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My Nolan N103 was made in 09 so it's now at the five year mark the recommended replacement time. The helmet has never been dropped and is in pretty much perfect condition. Do you really believe in the five year rule? Do you think it's the helmet makers that decided you need to buy a new one every five? My liner is very worn so now is the time to either replace the liner or the helmet. I don't want to replace a perfectly good helmet is it's not necessary.
 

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my helmet is 7 years old and still in good shape. Wasn't planning on replacing it any time soon. Guess it would be up to the rider to decide depending on the condition
 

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Mine are replaced every 3-31/2 years. I ride a lot and sweat a LOT too. Over time retention straps fray and weaken, EPS (the styrofoam stuff) degrades with hair products, sweat, fumes, et al, rivets and anchors rust.

Do they HAVE to be replaced? Probably not as an absolute but all the things have to be considered and I feel like I get more than my money's worth. This is an oil, tire, octane, type question in most forums.

My noggin is worth it and keeping it inside the dates gives me a warm fuzzy feeling it will be there for me if ever put to the use it was intended.

YMMV
 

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Good points everyone. I ride year around and that includes the sweet AZ 115+ summer to 30 degrees winter. I wash the liner every two weeks so I can stand myself inside the helmet. I tried on a Nolan N104 tonight and they are really nice so much more than my old N103.

I think I'm going to bite the bullet (please no gun debates while buying a helmet :D ) and get a new N104.
 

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Good points everyone. I ride year around and that includes the sweet AZ 115+ summer to 30 degrees winter. I wash the liner every two weeks so I can stand myself inside the helmet. I tried on a Nolan N104 tonight and they are really nice so much more than my old N103.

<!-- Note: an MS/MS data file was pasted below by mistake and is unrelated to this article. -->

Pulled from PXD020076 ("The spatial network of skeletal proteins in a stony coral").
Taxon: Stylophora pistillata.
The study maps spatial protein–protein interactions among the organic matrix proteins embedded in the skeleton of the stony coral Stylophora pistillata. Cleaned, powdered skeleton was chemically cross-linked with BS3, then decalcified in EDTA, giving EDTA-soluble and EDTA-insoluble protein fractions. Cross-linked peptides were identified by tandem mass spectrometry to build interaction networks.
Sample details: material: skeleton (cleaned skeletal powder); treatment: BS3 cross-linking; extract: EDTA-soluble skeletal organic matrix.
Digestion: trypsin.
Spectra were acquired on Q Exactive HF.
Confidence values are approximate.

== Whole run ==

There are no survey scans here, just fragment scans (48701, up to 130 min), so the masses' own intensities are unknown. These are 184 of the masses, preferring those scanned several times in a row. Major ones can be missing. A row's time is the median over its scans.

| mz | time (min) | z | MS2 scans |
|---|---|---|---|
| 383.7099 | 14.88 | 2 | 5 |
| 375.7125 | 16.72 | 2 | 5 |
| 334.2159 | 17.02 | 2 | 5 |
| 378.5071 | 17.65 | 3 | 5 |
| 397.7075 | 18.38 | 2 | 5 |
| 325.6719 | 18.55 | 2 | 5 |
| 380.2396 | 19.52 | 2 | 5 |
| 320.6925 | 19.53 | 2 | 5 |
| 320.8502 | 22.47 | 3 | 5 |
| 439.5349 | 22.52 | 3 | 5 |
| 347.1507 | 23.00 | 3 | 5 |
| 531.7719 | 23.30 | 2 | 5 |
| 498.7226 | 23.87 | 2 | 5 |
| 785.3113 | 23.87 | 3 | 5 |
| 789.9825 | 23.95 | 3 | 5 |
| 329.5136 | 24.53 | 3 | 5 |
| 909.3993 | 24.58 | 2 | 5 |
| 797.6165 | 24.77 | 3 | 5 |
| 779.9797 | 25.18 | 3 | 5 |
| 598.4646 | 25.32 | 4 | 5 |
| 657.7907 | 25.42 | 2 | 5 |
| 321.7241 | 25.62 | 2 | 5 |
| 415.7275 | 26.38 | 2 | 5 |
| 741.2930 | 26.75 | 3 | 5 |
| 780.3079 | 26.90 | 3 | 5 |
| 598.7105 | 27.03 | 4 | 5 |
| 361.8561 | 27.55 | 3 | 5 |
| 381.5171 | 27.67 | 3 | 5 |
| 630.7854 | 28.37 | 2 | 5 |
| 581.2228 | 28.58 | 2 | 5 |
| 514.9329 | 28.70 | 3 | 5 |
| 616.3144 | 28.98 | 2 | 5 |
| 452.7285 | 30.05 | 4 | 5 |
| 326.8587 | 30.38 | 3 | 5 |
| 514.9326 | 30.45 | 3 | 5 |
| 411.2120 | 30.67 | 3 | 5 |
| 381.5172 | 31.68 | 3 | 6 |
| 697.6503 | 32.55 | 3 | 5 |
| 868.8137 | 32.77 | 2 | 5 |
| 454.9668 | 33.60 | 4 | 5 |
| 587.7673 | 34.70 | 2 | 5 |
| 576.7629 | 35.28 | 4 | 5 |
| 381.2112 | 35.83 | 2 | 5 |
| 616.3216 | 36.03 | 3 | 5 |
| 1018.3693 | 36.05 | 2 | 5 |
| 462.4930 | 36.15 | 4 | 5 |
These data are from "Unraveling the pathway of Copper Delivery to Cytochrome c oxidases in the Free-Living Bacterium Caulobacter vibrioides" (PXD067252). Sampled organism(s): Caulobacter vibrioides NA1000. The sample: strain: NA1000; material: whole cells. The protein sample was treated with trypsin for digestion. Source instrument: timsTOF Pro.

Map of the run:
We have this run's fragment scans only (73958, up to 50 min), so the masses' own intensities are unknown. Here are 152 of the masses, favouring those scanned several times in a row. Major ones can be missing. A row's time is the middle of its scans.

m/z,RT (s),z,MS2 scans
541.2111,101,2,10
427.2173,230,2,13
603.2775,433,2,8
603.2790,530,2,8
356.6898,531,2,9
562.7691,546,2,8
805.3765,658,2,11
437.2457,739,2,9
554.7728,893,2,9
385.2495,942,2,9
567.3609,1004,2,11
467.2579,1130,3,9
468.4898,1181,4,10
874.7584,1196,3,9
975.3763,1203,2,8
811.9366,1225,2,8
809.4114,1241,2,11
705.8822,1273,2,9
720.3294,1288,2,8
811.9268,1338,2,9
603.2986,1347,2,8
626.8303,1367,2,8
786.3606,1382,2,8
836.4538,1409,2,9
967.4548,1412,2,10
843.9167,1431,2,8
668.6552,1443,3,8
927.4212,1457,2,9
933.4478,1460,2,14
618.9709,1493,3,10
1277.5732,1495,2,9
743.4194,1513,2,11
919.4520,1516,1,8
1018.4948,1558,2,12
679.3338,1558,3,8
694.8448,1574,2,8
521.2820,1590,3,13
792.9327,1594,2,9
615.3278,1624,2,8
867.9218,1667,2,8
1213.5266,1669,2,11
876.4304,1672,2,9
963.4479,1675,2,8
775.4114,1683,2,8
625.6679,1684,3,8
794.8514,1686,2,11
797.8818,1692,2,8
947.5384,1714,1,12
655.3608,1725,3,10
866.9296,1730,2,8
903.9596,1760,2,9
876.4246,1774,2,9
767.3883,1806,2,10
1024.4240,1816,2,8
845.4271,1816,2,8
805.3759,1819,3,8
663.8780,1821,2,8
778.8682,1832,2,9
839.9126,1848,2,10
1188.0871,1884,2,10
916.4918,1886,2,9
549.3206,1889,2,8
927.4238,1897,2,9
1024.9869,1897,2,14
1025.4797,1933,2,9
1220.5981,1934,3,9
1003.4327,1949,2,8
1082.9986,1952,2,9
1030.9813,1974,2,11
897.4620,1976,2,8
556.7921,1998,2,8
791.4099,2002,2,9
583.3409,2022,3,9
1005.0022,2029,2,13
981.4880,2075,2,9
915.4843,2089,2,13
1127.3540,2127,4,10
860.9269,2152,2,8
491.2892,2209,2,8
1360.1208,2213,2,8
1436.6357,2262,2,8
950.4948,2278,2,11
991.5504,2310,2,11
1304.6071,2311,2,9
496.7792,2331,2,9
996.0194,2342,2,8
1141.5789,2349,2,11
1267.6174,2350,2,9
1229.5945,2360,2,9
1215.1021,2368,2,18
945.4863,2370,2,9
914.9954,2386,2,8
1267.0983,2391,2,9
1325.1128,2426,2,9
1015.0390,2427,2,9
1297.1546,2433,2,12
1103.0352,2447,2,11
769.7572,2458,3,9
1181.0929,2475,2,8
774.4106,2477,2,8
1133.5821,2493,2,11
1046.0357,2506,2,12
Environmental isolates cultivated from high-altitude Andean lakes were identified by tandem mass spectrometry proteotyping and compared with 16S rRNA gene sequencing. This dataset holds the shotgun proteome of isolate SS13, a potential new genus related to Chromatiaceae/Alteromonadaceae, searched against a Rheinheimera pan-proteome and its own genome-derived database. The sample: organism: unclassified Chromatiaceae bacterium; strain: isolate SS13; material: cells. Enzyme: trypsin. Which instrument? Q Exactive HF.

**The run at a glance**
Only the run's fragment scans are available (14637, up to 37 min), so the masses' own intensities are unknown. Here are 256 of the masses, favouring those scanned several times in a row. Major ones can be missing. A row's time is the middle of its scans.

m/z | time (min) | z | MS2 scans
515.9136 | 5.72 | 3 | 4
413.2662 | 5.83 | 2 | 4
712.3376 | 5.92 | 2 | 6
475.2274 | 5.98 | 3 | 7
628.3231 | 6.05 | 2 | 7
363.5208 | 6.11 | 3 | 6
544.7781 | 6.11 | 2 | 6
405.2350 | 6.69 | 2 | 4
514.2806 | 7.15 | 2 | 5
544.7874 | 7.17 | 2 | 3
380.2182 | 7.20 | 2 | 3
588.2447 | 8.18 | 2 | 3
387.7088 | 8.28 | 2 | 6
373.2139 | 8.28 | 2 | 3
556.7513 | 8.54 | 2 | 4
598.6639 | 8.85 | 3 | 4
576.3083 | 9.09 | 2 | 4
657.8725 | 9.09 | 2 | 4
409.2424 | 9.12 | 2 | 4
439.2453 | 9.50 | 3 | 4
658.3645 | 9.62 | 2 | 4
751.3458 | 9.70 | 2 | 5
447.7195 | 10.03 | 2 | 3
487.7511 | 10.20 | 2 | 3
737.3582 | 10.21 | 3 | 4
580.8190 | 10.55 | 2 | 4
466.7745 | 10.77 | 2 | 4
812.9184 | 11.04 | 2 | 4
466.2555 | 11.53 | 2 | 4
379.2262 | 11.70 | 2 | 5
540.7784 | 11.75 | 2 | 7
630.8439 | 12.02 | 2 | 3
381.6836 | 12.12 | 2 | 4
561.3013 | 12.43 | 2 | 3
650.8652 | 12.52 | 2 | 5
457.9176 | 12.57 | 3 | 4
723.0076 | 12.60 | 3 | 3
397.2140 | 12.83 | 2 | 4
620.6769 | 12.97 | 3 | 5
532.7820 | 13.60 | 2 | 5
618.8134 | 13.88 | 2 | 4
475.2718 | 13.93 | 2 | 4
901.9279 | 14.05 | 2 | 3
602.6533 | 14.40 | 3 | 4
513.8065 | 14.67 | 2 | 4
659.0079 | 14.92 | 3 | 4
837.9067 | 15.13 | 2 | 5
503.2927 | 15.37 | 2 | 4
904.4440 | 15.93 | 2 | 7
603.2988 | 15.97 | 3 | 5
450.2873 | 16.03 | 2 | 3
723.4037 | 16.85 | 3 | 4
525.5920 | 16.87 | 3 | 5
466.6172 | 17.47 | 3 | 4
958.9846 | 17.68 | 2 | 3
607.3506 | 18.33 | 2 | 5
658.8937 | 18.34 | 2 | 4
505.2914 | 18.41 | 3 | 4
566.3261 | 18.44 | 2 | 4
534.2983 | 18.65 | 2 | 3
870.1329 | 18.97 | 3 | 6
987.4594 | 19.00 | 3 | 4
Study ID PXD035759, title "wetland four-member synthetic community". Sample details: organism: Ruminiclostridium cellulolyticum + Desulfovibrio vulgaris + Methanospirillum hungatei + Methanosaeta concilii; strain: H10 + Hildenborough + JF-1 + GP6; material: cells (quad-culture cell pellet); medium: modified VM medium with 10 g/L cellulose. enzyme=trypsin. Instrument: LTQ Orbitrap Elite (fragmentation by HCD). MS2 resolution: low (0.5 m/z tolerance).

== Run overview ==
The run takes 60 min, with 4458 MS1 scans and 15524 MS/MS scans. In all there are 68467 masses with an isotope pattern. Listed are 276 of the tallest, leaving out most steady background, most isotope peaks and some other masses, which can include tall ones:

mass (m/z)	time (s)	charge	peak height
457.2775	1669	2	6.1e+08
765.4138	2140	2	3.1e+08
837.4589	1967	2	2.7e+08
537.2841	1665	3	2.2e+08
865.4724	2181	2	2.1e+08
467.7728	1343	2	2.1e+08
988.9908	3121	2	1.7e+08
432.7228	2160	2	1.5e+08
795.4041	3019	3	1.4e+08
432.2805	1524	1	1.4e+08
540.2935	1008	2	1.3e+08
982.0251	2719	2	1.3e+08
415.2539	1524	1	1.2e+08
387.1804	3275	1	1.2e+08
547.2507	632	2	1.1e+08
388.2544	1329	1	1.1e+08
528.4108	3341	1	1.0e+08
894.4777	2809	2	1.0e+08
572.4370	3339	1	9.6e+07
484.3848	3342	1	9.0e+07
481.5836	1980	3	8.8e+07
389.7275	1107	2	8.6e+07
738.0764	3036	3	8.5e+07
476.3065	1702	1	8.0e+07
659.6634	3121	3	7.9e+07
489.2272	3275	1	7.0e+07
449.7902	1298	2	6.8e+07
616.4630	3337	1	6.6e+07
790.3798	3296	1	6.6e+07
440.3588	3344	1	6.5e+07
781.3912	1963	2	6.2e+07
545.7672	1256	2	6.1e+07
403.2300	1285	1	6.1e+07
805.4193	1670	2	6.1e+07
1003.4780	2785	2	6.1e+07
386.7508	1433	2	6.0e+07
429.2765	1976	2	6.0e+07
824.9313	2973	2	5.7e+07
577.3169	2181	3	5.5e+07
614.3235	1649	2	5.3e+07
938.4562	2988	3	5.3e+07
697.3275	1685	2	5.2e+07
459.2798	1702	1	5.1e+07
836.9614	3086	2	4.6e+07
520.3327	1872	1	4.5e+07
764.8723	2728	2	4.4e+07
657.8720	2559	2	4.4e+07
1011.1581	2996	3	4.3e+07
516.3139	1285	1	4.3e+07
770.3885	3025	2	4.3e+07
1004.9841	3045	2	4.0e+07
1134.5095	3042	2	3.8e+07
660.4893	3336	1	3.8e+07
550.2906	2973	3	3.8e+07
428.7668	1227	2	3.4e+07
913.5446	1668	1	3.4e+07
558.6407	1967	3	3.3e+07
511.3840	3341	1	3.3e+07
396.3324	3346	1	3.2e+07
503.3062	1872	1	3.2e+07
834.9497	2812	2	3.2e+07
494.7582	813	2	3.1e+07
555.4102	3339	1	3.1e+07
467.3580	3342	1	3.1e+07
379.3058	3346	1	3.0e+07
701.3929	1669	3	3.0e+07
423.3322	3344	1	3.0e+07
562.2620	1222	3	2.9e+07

I think I'm going to bite the bullet (please no gun debates while buying a helmet :D ) and get a new N104.
Sounds like a great excuse to get a new helmet to me. Do you really need one.....probably not. Do you want a new one now that you've seen what you could have....sure sounds like it to me!
 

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Sounds like a great excuse to get a new helmet to me. Do you really need one.....probably not. Do you want a new one now that you've seen what you could have....sure sounds like it to me!
Well uhh......sort of......well :D

The greater visibility and airflow are both big selling points.
 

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I replace mine after 7 years, unless it is damaged then it is sooner. It would be interesting to see how a five or seven year old helmet holds up to the standards from which they were made to exceed.
 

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I replace mine after 7 years, unless it is damaged then it is sooner. It would be interesting to see how a five or seven year old helmet holds up to the standards from which they were made to exceed.
You think some bike magazine would have done that by now, but if they did I missed it.
 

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If helmets really had to be replaced within a certain time, manufacturers would place "use by" or "best before" dates on them.
From a suppliers view there are commercial benefits to a use by date.
A use by date is a great marketing tool as it creates future orders. My helmet has expired! Better get a new one!!
And a use by date avoids any potential litigation issues with older gear.
However no helmet manufacturer, to my knowledge, provides a use by date with their helmets.

Therefore it follows that "use by" dates for helmets are entirely up to the user.


Sent from Motorcycle.com App
 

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plastic lasts a good loooong time. So, the shell should have no safety issues unless damaged. The inside could breakdown over time, but I suspect the interior liner deteriorating is the only real item that will wear within a few years.
I ordered a new shield a couple years ago for my Nolan n102. They sent me the part, but suggested I replace the helmet due to age. It was about 4 years old then. They were nice enough to send a link to their new helmet too. Lol
 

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Discussion Starter #16